No Strings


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No Strings Review

by Stephen Thomas Erlewine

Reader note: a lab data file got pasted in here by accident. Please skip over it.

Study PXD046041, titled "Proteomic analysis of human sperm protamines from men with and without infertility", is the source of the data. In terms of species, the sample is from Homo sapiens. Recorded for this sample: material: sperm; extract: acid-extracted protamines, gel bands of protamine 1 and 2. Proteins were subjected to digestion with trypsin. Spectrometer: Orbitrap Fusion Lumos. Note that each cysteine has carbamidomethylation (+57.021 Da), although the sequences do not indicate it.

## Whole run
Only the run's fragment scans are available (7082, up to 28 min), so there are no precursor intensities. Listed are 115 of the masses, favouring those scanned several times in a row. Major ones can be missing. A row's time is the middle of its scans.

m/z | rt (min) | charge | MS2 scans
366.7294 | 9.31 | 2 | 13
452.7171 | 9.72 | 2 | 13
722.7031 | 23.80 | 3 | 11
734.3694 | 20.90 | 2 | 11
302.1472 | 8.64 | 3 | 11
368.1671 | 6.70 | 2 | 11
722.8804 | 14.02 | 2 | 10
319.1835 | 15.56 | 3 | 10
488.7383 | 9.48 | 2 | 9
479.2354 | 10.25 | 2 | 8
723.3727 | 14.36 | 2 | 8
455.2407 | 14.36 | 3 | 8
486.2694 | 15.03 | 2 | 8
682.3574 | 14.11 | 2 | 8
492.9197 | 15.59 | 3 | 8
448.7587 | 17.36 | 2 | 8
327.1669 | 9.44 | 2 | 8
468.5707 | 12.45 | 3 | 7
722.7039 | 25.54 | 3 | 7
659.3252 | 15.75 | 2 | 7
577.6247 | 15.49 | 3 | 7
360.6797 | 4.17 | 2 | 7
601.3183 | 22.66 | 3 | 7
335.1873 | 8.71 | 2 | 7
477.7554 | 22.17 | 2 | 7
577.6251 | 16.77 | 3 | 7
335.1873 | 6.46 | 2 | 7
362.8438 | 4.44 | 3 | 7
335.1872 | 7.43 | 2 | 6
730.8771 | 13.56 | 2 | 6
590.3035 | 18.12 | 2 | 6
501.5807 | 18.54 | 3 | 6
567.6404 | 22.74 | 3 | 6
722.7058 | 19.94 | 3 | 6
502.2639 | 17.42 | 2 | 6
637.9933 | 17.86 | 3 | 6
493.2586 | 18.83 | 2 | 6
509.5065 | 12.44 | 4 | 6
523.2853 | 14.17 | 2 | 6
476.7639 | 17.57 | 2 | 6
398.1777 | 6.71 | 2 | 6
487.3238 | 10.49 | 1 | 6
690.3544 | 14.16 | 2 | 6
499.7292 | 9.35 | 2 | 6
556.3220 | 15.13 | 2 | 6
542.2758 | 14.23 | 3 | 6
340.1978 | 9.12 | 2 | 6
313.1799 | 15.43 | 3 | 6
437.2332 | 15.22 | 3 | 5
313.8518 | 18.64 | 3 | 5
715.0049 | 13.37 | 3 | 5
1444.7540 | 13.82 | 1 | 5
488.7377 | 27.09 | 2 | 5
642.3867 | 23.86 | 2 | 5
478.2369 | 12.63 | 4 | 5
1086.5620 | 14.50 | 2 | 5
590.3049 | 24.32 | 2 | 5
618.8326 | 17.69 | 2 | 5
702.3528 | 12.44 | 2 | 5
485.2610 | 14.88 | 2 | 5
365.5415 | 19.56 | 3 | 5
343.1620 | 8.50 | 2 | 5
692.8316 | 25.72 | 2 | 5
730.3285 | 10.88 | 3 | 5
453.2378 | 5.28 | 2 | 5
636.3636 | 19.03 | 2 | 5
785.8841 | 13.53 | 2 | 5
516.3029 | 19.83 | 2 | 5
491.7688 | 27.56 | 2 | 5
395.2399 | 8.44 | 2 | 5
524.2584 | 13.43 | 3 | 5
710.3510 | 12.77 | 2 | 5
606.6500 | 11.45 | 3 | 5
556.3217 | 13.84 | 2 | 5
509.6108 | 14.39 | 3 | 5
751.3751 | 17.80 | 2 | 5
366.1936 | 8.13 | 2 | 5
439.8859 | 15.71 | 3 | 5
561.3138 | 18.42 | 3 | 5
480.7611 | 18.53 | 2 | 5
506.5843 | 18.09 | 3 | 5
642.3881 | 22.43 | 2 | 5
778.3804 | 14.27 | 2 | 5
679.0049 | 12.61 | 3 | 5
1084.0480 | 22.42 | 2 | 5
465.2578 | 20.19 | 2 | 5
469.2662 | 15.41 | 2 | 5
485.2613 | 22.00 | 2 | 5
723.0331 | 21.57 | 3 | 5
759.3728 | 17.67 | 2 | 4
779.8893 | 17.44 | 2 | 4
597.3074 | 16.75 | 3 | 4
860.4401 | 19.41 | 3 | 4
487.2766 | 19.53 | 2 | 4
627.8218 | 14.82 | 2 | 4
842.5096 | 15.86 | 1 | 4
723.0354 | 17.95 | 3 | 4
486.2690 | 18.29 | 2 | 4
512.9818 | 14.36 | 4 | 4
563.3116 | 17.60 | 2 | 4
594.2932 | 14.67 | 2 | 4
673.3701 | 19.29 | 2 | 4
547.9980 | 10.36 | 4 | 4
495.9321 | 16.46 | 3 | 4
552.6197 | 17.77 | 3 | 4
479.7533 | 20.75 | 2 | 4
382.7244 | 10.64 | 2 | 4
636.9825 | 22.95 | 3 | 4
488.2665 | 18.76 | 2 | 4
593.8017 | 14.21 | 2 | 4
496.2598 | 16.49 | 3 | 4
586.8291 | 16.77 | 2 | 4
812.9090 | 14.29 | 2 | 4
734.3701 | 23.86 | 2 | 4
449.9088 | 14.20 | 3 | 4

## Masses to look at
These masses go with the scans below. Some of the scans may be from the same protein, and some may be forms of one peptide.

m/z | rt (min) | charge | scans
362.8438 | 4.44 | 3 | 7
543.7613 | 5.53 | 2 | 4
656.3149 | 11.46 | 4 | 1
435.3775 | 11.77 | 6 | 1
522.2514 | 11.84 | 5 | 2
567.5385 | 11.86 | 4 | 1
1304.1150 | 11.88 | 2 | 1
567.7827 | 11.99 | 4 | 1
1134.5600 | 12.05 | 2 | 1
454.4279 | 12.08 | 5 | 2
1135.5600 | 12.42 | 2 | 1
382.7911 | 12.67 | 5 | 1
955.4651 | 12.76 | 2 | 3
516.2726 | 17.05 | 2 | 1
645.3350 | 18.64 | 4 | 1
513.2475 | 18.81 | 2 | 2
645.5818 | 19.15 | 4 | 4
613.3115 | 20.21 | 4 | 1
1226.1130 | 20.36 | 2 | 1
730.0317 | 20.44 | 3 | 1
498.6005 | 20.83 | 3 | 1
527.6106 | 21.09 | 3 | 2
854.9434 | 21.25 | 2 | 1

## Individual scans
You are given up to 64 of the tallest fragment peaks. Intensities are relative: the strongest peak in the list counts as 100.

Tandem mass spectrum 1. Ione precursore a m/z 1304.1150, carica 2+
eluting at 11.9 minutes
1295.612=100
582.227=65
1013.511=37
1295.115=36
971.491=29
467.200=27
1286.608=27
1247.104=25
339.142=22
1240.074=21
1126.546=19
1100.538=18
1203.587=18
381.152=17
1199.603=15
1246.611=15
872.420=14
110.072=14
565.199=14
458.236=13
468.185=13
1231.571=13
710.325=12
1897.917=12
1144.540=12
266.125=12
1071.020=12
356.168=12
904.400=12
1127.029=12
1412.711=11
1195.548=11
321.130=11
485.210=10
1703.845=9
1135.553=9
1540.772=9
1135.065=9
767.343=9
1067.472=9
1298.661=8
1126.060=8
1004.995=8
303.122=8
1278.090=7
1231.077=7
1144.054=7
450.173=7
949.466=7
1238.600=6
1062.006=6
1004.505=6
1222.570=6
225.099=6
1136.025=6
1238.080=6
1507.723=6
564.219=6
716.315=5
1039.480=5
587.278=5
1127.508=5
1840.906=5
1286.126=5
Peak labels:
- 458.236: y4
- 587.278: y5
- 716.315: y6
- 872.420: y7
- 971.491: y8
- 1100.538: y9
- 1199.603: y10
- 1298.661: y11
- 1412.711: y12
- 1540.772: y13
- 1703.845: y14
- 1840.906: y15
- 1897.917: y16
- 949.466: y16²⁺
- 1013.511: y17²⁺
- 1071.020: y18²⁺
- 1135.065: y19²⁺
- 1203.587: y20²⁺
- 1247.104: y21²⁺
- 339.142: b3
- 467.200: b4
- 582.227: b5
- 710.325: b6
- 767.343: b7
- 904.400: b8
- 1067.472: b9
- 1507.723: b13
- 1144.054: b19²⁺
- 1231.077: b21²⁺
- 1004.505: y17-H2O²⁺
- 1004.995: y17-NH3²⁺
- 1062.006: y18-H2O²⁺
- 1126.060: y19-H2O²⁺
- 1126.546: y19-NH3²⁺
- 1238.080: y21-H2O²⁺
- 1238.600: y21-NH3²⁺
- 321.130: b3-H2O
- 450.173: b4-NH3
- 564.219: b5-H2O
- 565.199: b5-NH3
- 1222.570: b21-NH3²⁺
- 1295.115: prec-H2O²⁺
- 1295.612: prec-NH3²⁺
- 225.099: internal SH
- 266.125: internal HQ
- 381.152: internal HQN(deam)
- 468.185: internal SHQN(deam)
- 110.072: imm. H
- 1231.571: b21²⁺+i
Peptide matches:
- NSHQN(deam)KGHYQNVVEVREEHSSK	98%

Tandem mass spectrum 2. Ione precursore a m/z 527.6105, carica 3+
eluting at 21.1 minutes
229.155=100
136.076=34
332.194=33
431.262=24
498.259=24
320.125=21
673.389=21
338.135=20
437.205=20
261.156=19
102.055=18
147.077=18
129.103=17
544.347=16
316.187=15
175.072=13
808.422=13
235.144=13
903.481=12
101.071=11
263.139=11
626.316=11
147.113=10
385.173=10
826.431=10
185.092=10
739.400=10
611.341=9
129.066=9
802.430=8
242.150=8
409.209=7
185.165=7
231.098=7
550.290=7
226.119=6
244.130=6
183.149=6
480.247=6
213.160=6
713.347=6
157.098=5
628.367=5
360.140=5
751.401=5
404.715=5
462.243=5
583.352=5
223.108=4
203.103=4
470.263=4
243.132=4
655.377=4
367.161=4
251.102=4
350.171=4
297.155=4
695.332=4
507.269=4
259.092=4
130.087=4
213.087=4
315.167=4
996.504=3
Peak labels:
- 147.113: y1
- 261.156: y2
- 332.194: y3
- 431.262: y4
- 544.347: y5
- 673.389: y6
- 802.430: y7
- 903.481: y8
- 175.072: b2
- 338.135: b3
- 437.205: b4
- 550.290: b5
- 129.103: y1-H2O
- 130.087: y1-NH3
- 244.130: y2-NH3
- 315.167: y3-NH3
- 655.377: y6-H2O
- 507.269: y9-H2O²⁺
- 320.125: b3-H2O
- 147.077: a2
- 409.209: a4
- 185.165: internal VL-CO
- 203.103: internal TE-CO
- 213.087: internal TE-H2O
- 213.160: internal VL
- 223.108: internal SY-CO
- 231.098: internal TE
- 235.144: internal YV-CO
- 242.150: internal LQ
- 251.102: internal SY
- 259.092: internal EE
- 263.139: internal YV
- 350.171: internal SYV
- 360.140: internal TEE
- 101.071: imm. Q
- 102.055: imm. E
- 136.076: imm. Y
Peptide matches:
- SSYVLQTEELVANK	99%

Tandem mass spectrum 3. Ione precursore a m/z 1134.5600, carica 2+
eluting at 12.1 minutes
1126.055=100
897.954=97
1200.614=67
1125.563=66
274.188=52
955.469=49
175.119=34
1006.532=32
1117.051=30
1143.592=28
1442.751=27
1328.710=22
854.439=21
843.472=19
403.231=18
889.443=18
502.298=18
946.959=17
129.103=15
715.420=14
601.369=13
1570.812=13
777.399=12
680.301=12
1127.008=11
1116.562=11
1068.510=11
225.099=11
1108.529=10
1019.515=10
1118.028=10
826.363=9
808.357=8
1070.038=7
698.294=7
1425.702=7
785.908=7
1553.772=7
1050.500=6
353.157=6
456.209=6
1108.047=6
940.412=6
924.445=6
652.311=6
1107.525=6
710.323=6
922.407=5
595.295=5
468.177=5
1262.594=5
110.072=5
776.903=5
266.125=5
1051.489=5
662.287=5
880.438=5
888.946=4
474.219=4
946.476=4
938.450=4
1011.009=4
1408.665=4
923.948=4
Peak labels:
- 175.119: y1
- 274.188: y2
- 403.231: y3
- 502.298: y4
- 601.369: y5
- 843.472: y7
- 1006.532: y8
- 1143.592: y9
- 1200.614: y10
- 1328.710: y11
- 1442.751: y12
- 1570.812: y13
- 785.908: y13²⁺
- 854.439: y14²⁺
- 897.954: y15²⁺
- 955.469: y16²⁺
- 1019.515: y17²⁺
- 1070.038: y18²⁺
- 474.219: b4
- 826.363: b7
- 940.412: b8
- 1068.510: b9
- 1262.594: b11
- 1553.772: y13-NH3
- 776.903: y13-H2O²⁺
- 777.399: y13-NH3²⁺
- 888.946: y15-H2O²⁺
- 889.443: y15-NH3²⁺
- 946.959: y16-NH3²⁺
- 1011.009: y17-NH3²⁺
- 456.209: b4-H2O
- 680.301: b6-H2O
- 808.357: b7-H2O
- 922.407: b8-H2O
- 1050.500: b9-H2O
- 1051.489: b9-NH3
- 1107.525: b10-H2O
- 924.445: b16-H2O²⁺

If Time for Another was a tad bit subdued, Ace’s 1977 follow-up remedies that problem by giving the pub rock a big, splashy production suited for the crossover audience “How Long” gave them three years prior. It was a case of too much too late -- Ace lost whatever chart momentum they had and the times were beginning to shift, with many of their pub rock peers gravitating toward punk. Ace took the opposite approach: they retooled themselves as a soft rock outfit with a distinctly Southern California bent. No Strings is music made with the charts in mind but it’s livelier and more varied than Time for Another, capitalizing on Paul Carrack’s soulful voice. Carrack is now front and center, so ably navigating the turns from bouncy pop to bright boogie to gossamer ballads that it’s no wonder No Strings sounds in retrospect like a blueprint for his subsequent solo career. Nevertheless, No Strings is firmly a band album, gaining strength from Ace’s group interplay, John Woodhead seamlessly filling the departed Phil Harris’ shoes, but the production is so slick that it glosses over any potential rifts. And that smooth production is a big reason why No Strings is a strong record: it may not have been a hit, but with its soulful shine and easy melodies, it captures ‘70s major-label soft rock at a peak.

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